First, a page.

by: Alex Smith, @alexsmithMD
The Center to Advance Palliative Care and the National Palliative Care Research Center just released their 2015 report card. Boy is there some great stuff in there!
The major point: two thirds (67%) of US hospitals with >50 beds report a palliative care program. So is the glass two-thirds full, or one third empty?
There's more to this question than the big picture two-thirds one-third, however. I suggest you go check out your state's "Grade" for inpatient palliative care. California, my home state, got a "B" as 74% of hospitals with >50 beds report a palliative care program. Not bad. The Northeast and Mountain regions have palliative care in almost all hospitals. The south, not so much...so access to inpatient palliative care may be 2/3 across the country, but in some places you'll be hard pressed to find any palliative care at all. Good luck finding palliative care if you get seriously ill in Mississippi, where only 29% of hospitals have palliative care services.
Further, if one looks at the trajectory of growth of palliative care, it seems to be slowing. In the 2005 report card the rate was 53%, in 2005, then 63% in 2011, now 67% in 2015. The rate has gone from almost 2% a year of growth down to 1% per year. (some of these differences may be due to a more robust methodology in the most recent 2015 report- they actually called all hospitals and asked if they have a palliative care program, rather than relying on publicly reported data).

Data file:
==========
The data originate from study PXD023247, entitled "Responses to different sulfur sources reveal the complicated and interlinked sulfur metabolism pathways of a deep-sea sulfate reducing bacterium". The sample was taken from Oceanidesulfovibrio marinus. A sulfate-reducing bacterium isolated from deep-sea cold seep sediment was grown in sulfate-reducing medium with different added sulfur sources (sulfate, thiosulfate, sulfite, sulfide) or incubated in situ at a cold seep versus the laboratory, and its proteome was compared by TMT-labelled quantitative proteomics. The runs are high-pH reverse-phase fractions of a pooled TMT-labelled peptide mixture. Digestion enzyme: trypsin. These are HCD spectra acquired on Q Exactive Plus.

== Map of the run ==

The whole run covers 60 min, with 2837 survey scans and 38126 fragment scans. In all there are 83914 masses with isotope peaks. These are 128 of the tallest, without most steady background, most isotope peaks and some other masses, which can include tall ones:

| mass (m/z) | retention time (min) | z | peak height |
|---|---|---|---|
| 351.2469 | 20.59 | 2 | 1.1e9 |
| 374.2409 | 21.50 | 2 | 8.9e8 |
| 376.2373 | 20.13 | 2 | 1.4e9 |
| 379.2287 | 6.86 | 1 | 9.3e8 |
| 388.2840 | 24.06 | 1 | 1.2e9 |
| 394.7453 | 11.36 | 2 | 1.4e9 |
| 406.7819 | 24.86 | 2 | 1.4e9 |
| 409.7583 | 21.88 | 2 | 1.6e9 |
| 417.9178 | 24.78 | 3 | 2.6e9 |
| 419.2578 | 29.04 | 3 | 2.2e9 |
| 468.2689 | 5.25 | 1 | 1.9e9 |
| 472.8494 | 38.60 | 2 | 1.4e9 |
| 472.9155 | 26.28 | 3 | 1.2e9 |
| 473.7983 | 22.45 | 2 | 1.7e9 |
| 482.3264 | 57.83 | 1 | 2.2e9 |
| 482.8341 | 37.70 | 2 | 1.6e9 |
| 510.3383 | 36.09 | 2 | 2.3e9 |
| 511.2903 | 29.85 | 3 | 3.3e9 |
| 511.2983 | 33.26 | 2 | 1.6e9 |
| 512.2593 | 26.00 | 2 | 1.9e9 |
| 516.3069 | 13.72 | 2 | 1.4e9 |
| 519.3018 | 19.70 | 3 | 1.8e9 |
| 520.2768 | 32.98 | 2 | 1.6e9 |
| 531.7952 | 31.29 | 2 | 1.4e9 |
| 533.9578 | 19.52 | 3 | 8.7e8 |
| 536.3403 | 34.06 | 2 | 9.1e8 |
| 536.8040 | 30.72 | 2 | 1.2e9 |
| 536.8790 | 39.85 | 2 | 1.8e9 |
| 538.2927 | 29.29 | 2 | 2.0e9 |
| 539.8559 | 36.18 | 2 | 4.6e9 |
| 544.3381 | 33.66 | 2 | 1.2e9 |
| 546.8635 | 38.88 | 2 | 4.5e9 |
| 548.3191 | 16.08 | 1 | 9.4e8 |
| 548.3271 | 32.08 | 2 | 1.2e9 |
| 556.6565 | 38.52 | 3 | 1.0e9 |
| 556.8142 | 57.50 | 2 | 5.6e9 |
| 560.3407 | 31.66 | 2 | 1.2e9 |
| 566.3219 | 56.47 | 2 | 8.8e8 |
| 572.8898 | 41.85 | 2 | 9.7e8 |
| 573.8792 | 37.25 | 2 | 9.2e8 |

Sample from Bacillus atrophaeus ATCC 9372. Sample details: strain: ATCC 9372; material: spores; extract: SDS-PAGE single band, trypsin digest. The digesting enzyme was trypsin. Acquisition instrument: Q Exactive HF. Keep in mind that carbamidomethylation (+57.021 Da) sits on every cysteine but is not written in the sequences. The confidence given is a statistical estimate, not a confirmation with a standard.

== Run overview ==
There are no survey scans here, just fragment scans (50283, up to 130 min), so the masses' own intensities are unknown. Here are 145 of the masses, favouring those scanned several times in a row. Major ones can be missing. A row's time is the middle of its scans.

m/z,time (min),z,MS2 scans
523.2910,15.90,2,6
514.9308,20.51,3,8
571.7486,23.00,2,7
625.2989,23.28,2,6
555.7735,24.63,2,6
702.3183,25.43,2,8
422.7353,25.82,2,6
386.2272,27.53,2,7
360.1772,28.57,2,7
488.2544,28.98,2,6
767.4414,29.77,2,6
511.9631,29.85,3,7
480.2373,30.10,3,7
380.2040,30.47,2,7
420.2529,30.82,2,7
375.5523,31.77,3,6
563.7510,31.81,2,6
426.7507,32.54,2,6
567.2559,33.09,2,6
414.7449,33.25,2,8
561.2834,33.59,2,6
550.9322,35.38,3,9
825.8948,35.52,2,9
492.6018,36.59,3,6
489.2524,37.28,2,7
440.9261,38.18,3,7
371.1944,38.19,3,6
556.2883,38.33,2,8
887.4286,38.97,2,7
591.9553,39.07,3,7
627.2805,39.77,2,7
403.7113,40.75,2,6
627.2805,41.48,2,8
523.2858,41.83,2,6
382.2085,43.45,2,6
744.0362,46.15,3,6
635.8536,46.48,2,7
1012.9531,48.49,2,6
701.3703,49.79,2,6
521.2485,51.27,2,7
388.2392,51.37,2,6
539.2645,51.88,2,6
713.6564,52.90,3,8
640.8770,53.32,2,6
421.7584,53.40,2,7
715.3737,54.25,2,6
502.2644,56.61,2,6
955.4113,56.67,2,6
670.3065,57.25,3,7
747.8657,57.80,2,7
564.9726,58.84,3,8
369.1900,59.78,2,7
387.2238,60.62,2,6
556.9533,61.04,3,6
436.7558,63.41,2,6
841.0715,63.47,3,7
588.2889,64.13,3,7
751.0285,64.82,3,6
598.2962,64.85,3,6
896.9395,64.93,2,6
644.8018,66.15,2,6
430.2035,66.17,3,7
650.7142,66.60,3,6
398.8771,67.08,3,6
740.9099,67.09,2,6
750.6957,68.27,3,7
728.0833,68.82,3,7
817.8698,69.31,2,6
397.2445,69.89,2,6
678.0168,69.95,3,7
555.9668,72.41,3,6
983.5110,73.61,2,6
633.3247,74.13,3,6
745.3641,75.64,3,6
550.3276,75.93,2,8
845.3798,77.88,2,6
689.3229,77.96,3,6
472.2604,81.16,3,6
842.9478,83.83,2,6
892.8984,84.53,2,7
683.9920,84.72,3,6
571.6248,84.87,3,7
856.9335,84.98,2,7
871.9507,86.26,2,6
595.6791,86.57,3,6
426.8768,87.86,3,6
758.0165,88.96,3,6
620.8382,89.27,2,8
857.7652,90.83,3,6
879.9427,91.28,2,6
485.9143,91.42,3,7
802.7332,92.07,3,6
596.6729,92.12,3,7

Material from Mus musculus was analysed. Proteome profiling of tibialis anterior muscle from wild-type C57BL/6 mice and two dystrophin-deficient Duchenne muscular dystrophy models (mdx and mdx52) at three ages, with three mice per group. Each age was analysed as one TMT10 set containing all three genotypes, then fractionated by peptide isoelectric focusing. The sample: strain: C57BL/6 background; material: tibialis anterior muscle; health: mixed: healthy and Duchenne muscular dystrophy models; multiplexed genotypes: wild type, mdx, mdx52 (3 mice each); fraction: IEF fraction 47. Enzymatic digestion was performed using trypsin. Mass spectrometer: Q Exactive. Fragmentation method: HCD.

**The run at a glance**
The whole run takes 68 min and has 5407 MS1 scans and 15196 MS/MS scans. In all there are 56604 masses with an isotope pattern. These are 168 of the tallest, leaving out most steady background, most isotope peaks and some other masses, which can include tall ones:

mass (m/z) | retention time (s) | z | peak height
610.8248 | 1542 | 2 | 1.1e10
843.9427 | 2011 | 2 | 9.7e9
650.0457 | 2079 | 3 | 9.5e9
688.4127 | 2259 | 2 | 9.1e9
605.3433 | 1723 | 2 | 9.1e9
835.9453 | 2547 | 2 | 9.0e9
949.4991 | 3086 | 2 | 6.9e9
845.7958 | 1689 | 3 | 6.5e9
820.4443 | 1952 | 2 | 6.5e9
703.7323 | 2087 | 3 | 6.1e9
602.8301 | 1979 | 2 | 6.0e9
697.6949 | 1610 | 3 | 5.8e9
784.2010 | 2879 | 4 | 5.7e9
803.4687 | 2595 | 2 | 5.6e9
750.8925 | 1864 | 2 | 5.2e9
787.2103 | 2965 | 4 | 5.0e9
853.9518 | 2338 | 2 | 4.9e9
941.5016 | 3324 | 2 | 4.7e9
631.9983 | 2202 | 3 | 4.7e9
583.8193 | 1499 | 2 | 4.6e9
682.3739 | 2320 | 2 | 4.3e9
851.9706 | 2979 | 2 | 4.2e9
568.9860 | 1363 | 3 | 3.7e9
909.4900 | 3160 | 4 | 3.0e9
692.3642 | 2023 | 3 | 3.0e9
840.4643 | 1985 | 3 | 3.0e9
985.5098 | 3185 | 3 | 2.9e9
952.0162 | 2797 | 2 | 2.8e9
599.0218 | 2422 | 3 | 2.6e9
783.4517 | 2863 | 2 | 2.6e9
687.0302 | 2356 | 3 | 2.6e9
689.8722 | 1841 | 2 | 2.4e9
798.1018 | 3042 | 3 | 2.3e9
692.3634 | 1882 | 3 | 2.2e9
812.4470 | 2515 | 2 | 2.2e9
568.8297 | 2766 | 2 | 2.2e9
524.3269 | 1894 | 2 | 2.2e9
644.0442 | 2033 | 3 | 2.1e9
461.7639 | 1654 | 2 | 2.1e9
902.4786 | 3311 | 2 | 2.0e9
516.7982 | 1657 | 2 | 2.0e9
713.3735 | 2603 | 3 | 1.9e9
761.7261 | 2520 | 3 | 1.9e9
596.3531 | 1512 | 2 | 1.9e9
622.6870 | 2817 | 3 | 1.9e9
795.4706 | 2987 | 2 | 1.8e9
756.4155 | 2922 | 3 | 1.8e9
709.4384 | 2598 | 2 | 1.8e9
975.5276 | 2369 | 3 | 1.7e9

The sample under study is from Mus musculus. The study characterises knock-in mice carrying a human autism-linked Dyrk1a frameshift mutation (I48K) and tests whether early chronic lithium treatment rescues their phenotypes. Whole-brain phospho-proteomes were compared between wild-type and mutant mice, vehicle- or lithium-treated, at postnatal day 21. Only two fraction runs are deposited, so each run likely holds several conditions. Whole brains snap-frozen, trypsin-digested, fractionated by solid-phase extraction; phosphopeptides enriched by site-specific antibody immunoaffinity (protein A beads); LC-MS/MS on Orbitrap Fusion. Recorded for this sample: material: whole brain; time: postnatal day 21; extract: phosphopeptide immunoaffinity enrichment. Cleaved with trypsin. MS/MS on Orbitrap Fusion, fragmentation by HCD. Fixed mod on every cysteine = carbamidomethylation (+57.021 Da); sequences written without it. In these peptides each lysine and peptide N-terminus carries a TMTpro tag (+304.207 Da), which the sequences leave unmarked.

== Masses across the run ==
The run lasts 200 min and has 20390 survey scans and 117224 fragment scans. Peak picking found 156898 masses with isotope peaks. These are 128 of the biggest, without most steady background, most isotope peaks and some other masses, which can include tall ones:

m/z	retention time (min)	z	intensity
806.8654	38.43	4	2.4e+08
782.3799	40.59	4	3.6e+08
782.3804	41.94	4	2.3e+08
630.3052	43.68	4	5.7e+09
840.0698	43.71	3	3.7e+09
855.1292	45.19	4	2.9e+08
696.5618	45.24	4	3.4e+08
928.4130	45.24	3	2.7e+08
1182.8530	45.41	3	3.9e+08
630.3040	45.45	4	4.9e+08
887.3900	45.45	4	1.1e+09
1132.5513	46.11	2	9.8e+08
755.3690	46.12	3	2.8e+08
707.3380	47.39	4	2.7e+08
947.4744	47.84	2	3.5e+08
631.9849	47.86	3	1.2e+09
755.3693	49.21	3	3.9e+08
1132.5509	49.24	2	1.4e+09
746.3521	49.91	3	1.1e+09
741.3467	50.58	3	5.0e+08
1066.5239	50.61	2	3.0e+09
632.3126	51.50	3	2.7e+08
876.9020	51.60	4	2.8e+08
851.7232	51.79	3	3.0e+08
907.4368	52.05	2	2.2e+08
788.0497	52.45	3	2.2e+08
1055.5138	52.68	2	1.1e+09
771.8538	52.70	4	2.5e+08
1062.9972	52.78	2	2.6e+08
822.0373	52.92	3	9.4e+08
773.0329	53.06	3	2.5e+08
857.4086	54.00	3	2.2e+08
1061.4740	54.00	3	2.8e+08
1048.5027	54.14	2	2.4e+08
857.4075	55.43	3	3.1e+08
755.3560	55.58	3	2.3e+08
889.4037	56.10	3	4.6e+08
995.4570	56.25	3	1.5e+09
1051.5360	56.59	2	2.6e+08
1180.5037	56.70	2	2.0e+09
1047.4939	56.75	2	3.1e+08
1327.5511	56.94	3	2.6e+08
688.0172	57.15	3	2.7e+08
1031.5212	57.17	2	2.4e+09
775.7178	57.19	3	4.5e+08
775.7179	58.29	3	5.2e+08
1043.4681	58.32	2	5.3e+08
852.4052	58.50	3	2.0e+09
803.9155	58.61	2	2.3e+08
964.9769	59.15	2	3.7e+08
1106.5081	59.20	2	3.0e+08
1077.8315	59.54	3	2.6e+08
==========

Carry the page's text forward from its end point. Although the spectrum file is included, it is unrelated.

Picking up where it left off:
For profit-hospitals still lag way behind nonprofit and public hospitals in access to inpatient palliative care. Only 23% of for profit hospitals with >50 beds report a palliative care program. That's pathetic. What's the story there? I don't get it. The evidence is mounting that palliative care is not only great at improving quality of life for people with serious illness and their families, it saves money. See this recent study in the Journal of Clinical Oncology that piles more evidence on that mountain, showing that the earlier the consult in relation to admission, the greater the cost savings. Shouldn't the for-profit hospitals be all over this???
I think overall we can feel pretty good about the state of progress for inpatient palliative care. As the main study authors, Diane Meier and Sean Morrison note, the greatest need is no longer on the inpatient side. It's in the outpatient arena, where people with serious illness spend the vast majority of time, yet access to palliative care services is rudimentary, limited to hospice, or nonexistent in most of the country.
One more thing - I love the coupling of the report with actionable policy recommendations for congress, the funders of research NIH/PCORI/CMMI/AHRQ. My favorites:
- Establish palliative care awards for palliative care in medicine, nursing, social work, and chaplaincy.
- Set aside more Graduate Medical Education (GME) slots for palliative care training.
- Establish a Center for Scientific Review (CSR) study section on serious illness. CSR reviews grants for the NIH.